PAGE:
Blog Grammar Rules Their, There, They’re

Their, There, They’re

Liz McMahon

Liz McMahon

Published May 09, 2018

  1. There, Their, They’re
  2. The Three Versions
  3. When Things Get Confusing

There, Their, They’re

All three words sound the same, don’t they? Even your Word spell checker may not notice the difference if you use them incorrectly. But confusing these three words may well draw winces from your readers and rob your writing of its clarity.

Consider the following sentences:

  • “They’re a lot of people there.”
  • “There going they’re.”
  • “There friends are over their.”

Each sounds perfectly okay when read aloud and may pass unnoticed through a spellchecker.

But imagine if you sent these phrases to a friend on a postcard... it may look like you’re suffering from sunstroke!

Let’s look at what those words mean individually and make sure you’re using the correct versions.

The Three Versions

“There” is used to indicate a place or an object.

  • “There it is.”
  • “There’s the house.”
  • “I’m going there.”

“They’re” is a contraction of “they are.”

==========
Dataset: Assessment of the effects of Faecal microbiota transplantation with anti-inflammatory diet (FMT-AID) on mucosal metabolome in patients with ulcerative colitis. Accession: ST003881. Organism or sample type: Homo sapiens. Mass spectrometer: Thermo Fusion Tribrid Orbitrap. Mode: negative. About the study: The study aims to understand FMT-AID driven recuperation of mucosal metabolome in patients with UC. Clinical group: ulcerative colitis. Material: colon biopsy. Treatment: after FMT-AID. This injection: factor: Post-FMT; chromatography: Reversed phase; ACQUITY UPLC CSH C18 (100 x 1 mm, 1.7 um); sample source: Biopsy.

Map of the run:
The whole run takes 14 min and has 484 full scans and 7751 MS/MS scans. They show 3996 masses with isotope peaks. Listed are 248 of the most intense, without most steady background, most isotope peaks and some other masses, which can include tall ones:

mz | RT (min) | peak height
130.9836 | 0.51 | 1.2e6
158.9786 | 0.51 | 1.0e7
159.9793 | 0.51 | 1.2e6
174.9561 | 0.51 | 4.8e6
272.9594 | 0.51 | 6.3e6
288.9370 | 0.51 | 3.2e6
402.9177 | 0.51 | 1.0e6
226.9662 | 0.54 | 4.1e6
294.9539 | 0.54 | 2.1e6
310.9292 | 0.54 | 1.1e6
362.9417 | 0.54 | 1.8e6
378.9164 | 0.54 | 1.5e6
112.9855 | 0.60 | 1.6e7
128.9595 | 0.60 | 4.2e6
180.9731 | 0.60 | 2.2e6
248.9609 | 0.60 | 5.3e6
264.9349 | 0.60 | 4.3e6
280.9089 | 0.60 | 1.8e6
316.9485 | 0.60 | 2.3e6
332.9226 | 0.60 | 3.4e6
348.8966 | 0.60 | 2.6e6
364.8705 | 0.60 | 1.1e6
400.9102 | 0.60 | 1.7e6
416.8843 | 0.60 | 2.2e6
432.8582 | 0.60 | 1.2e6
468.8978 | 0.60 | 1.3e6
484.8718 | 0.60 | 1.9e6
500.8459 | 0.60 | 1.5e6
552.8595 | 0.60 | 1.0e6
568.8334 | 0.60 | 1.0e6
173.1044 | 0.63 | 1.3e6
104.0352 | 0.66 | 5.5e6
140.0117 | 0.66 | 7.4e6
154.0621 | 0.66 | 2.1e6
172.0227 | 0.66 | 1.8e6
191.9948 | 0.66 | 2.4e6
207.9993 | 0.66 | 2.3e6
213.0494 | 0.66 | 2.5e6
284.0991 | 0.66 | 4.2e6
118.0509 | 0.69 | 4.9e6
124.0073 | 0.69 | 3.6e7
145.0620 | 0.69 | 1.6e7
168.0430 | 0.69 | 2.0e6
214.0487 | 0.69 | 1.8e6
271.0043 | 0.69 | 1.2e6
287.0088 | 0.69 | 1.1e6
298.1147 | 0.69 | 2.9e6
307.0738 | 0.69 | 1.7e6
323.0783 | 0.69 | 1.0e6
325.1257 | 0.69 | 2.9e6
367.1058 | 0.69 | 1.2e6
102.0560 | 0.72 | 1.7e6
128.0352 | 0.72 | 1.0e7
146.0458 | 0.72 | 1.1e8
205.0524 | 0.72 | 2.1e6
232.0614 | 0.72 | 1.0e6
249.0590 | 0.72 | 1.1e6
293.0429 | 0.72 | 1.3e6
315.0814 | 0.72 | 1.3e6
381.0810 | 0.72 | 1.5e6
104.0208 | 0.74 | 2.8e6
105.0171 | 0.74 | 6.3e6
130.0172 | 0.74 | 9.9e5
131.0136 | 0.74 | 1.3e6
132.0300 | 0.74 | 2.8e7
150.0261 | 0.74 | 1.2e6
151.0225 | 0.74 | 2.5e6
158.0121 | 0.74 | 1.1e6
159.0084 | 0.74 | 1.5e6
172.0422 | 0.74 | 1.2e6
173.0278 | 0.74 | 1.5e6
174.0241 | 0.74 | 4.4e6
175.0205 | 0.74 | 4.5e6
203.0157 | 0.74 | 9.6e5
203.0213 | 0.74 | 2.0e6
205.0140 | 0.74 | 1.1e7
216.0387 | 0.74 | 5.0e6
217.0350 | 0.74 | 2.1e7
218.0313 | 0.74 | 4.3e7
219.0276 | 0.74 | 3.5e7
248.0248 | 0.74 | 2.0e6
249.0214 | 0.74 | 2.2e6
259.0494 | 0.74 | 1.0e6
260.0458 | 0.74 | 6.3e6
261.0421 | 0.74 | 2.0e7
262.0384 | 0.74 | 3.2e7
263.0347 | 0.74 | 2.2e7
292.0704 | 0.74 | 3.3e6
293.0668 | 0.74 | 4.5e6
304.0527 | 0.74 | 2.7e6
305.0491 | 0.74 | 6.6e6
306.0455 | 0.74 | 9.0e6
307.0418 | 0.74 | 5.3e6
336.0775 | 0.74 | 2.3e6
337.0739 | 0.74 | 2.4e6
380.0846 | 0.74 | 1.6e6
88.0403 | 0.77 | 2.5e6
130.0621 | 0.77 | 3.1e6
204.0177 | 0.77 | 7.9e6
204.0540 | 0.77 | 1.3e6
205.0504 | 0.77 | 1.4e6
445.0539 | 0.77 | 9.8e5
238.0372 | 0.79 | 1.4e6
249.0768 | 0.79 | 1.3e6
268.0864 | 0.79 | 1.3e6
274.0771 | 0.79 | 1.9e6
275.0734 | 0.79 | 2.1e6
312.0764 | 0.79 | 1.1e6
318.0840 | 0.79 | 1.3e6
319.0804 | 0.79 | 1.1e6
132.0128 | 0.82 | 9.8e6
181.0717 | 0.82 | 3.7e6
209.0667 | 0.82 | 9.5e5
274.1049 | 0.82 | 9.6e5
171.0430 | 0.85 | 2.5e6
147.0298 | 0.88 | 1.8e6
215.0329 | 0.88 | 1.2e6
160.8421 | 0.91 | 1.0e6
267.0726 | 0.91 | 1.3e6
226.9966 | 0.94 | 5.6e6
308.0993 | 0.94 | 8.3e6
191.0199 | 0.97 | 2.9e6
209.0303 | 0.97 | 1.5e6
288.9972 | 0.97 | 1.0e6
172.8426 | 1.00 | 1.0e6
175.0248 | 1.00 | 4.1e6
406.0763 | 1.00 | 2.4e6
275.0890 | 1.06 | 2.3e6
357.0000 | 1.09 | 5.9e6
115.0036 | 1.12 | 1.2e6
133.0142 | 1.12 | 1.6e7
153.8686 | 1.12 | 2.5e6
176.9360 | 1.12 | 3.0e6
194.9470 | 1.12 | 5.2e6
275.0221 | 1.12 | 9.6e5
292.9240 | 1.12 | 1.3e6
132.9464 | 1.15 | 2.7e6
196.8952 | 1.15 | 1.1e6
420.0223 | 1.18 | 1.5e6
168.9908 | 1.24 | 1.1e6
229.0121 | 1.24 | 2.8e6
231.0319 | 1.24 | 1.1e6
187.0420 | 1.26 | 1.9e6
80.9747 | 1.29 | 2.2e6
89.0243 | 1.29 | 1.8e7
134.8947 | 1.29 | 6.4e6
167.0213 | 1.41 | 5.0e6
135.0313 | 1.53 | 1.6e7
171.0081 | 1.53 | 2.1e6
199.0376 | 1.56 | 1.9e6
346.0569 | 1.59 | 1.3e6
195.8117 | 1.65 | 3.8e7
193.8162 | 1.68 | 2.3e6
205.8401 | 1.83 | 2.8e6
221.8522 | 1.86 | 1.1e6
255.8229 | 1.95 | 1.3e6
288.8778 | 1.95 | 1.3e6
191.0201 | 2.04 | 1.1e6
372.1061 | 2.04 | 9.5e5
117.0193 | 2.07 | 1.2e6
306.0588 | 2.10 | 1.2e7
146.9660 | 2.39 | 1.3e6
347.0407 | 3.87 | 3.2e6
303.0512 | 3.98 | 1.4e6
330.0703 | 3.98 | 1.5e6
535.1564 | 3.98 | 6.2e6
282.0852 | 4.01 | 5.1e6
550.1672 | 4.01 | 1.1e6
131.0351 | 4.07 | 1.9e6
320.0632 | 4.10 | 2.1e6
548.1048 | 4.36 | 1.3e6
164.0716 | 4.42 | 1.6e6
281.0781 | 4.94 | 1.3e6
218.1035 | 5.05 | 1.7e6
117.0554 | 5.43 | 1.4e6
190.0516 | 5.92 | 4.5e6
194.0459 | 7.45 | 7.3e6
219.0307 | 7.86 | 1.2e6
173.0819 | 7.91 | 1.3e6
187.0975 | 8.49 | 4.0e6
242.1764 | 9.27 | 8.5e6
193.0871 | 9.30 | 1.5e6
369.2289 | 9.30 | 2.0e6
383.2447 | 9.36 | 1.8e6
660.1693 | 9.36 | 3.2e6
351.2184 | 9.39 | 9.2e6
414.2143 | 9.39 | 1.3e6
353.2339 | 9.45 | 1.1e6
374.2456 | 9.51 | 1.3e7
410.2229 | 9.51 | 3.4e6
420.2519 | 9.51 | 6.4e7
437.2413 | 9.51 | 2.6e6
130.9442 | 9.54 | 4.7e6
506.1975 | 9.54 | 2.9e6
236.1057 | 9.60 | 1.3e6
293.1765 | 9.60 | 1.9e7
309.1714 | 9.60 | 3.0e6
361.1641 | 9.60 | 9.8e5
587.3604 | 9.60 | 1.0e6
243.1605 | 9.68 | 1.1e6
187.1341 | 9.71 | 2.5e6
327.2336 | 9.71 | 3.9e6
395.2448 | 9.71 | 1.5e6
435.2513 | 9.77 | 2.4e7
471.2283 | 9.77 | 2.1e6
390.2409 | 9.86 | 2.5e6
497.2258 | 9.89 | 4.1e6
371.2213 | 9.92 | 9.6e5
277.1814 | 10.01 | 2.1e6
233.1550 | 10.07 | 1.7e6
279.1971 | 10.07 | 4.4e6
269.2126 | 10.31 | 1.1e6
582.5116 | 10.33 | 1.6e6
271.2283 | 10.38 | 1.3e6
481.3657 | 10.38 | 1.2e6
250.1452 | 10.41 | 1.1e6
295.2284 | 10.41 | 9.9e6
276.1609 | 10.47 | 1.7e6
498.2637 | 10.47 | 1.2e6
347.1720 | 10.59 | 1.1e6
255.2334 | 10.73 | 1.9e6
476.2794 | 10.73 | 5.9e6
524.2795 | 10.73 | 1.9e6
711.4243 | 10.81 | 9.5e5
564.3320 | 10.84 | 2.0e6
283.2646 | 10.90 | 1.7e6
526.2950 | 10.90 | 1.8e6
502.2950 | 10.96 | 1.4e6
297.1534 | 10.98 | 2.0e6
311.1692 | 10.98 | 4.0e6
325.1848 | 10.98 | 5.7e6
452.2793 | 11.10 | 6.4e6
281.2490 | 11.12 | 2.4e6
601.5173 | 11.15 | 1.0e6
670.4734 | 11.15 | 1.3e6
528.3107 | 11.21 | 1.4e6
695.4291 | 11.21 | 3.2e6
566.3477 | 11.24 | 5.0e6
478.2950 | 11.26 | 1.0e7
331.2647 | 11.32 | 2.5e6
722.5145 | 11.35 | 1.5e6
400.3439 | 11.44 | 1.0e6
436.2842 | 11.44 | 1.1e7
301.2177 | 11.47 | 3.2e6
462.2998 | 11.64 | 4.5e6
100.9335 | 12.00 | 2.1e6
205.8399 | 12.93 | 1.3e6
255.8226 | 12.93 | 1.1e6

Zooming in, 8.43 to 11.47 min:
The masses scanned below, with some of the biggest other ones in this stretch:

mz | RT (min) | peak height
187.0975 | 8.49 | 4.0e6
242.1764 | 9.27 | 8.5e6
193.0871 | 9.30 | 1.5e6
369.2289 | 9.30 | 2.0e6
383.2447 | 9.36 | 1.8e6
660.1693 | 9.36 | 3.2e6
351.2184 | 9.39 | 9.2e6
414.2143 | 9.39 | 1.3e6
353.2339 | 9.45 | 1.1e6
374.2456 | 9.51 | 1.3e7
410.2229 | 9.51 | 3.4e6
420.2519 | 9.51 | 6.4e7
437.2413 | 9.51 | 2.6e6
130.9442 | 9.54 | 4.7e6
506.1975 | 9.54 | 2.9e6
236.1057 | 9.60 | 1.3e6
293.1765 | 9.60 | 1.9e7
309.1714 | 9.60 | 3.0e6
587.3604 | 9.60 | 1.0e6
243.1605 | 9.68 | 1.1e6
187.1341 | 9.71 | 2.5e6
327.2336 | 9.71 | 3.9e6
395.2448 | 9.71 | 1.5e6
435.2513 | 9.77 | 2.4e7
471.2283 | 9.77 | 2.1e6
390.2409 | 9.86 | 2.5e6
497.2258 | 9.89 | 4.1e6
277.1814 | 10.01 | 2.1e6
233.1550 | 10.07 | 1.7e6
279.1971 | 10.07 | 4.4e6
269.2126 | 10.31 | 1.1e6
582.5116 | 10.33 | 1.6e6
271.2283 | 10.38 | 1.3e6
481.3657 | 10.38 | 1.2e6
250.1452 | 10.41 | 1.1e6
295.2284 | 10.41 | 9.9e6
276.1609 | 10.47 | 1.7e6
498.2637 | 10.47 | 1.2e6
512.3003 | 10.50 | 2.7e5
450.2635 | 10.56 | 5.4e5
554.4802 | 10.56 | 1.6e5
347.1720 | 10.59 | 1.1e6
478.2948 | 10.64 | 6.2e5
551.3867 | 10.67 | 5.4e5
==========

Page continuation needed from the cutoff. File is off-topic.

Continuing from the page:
• “They’re going home.” = “They are going home.”
  • “They’re in charge.” = “They are in charge.”
  • “She thinks they’re great.” = “She thinks they are great.”

“Their” denotes possession.

  • If two or more people own a car, then you can safely say their car.
  • If they jointly own a house, then it’s their house.
  • If someone orders a coffee, it can be his, her or their coffee.

When Things Get Confusing

Now let’s take a look at the confusion that arises when you confuse which version of the word you should be using.

  • “There parking they’re car over their.”

Again, it sounds ok when read aloud, but it's full of errors. The first usage should mean "they are", the second should indicate possession, and the third, location.

The correct version is:

  • “They’re parking their car over there.”

Who created these confusing soundalike but different in meaning words? Put it down to the complexities of the English language. Isn't it just wonderful?

Subscribe for writing hacks, special offers and free stuff
We will not share your details
Have you tried  ProWritingAid  yet? What are you waiting for? It's the best tool for making sure your copy is strong, clear, and error-free!

Liz is a freelance writer and English teacher. Living in Ireland she has ventured into the self-publishing world posting her first novel on Amazon in January. She is a self professed grammar and spelling fiend. When not writing she can be found reading and caring for her family.

Log in
to your account to leave a comment or fill in your details below to comment as a guest.

Great Writing, Made Easier.

A grammar checker, style editor, and writing mentor in one package.

Try it for free today.